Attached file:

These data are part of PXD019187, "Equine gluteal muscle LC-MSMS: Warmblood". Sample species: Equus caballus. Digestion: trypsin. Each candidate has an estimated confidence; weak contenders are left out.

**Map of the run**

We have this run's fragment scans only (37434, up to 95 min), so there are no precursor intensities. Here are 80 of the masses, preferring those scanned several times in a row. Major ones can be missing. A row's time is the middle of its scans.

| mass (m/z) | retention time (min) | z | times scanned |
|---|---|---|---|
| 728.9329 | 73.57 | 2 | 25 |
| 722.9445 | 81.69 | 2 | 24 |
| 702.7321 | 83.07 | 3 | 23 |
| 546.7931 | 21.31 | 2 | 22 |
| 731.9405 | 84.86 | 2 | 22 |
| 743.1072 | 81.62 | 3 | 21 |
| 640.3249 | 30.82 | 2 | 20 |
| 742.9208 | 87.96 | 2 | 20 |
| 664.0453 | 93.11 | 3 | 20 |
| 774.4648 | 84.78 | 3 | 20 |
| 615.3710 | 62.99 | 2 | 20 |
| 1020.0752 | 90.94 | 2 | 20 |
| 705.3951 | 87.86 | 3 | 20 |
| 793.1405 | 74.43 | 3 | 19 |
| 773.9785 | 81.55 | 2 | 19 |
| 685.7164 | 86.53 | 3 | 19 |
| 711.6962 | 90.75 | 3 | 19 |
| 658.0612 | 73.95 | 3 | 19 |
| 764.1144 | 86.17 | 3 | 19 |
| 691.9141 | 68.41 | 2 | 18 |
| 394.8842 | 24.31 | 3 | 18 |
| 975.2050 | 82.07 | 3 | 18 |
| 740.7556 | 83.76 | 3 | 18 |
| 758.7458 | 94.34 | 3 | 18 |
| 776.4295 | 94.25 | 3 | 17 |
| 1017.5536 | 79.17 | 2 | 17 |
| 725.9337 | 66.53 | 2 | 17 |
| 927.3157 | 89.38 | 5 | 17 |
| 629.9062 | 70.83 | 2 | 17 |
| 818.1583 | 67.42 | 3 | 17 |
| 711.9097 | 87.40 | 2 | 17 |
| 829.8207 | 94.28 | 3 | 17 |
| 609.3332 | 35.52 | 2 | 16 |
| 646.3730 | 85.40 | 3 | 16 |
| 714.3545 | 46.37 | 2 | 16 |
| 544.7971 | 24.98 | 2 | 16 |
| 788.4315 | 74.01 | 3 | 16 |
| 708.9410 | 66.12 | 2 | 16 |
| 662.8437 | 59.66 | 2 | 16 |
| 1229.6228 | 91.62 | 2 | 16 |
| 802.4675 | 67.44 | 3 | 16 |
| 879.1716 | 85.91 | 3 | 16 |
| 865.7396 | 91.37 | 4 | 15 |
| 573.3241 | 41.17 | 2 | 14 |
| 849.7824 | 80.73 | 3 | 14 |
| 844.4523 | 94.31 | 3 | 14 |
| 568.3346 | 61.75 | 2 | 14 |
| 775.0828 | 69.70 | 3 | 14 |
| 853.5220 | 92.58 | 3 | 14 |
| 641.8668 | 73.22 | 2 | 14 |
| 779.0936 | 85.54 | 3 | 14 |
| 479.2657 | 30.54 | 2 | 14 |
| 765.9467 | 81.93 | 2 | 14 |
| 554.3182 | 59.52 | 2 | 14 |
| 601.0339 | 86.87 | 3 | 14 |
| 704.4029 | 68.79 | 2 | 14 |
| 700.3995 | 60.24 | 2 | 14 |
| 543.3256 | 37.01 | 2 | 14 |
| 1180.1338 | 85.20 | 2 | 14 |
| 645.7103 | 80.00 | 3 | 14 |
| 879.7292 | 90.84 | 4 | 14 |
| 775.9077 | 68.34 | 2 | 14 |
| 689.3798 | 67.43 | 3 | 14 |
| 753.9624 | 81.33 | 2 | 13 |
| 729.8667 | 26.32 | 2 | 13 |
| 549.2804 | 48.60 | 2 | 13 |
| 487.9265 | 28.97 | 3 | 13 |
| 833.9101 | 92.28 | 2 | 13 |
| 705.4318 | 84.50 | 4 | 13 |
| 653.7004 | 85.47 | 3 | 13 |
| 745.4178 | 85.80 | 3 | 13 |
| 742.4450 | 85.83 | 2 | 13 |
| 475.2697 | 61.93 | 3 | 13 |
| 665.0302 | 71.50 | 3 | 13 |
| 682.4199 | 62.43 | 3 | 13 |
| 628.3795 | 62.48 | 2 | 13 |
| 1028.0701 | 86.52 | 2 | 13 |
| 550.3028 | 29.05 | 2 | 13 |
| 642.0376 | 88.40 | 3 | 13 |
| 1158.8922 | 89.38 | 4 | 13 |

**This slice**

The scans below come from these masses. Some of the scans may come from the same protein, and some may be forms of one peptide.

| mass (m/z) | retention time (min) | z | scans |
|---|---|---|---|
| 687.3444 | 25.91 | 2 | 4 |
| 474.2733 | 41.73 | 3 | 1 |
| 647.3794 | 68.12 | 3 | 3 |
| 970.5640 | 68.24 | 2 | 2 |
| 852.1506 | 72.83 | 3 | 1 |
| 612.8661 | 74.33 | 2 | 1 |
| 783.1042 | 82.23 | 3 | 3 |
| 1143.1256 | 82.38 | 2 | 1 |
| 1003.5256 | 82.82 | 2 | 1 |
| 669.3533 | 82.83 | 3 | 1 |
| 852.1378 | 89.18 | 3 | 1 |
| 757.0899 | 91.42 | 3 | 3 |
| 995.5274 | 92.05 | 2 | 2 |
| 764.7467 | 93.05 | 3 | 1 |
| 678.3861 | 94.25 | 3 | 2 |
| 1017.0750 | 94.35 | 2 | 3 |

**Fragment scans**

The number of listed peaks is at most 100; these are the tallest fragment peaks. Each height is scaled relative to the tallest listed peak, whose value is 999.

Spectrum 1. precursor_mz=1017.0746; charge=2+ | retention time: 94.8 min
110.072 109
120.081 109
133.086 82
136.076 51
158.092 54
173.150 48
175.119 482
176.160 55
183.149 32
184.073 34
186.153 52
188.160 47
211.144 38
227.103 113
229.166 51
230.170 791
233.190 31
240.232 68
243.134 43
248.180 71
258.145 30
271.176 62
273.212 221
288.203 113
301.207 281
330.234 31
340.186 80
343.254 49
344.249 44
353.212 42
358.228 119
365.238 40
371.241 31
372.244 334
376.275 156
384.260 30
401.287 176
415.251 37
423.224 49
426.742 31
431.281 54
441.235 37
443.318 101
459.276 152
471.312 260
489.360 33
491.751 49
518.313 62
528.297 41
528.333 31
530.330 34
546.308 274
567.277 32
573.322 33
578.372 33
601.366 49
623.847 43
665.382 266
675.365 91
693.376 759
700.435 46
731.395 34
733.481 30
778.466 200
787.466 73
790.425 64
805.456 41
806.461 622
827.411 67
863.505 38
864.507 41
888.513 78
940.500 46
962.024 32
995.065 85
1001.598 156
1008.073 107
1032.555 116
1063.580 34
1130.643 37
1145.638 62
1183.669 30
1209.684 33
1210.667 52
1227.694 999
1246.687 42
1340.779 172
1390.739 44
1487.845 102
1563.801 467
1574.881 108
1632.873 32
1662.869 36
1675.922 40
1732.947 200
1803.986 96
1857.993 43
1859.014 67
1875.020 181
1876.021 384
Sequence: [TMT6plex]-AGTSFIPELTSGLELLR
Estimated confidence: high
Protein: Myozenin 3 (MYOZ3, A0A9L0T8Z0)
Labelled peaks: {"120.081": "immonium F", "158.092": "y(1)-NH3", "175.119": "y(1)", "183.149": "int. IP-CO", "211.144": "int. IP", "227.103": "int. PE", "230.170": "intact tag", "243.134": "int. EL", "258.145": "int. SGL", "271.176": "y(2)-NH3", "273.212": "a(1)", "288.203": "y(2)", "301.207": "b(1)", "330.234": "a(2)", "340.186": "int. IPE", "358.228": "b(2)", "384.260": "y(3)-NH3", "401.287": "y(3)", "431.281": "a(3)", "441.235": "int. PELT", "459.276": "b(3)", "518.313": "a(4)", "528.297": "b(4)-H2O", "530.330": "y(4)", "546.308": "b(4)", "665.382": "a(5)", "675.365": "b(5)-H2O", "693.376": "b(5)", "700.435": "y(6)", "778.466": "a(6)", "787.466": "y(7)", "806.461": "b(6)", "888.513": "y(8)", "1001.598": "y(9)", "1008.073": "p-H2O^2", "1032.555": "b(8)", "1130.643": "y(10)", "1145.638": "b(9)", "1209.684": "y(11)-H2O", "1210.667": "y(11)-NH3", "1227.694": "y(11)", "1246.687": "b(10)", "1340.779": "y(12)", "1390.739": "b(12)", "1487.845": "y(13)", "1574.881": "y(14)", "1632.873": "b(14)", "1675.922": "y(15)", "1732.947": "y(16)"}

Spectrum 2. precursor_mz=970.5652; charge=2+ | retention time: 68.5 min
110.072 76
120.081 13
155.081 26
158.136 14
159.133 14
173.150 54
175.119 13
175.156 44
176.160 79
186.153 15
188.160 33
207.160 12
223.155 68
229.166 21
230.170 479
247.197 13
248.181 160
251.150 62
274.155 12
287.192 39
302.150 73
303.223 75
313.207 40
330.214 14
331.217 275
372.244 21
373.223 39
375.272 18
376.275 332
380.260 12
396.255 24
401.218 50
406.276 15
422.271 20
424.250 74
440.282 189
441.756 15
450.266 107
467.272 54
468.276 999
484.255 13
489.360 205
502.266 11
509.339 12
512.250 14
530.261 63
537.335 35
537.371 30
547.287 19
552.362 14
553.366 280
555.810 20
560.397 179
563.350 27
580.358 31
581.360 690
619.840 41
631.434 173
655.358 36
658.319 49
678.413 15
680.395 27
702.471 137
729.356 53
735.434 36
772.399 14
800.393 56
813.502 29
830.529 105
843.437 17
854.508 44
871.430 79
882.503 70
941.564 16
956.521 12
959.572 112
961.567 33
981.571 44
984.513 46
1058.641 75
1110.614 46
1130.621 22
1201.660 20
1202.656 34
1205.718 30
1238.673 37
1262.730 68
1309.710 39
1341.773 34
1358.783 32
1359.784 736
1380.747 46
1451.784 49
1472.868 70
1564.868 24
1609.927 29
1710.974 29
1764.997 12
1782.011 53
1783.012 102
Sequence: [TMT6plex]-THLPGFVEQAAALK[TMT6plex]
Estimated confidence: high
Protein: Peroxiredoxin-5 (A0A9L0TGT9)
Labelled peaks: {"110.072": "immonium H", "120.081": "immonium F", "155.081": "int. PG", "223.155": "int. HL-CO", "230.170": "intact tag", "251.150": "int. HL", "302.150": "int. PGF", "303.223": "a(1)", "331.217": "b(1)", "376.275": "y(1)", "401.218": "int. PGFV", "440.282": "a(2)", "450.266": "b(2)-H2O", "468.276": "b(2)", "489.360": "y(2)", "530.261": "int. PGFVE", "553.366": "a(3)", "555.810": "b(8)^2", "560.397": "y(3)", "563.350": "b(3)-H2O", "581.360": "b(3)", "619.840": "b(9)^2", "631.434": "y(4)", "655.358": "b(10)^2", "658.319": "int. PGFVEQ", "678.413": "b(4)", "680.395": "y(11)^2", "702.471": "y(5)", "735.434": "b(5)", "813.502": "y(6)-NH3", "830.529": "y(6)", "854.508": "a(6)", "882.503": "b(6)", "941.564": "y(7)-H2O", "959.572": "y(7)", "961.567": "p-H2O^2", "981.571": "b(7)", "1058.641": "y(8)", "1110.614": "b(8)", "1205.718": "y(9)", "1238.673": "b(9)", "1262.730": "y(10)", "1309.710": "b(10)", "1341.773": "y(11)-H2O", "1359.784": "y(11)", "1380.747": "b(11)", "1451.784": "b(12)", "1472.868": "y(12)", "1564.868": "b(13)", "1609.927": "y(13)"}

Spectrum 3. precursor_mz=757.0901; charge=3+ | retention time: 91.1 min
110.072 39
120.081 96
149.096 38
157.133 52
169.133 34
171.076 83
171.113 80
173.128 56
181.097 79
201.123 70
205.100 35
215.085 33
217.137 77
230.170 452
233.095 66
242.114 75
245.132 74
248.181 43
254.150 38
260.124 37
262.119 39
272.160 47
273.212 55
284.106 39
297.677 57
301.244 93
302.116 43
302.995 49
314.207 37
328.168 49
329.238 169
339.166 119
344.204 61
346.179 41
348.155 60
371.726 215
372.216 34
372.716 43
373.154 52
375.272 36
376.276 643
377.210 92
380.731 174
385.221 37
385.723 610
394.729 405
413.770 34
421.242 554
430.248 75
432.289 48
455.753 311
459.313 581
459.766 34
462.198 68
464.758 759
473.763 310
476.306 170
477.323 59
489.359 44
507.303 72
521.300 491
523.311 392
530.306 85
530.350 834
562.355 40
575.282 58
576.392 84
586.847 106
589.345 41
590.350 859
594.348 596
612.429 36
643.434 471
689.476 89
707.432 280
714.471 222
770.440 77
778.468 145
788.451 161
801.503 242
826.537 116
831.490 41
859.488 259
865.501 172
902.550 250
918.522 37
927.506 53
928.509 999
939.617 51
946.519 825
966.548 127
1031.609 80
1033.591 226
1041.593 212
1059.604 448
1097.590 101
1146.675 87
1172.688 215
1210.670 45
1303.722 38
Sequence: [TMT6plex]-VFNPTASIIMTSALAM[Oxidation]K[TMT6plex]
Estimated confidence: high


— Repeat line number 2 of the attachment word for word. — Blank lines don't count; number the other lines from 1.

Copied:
**Map of the run**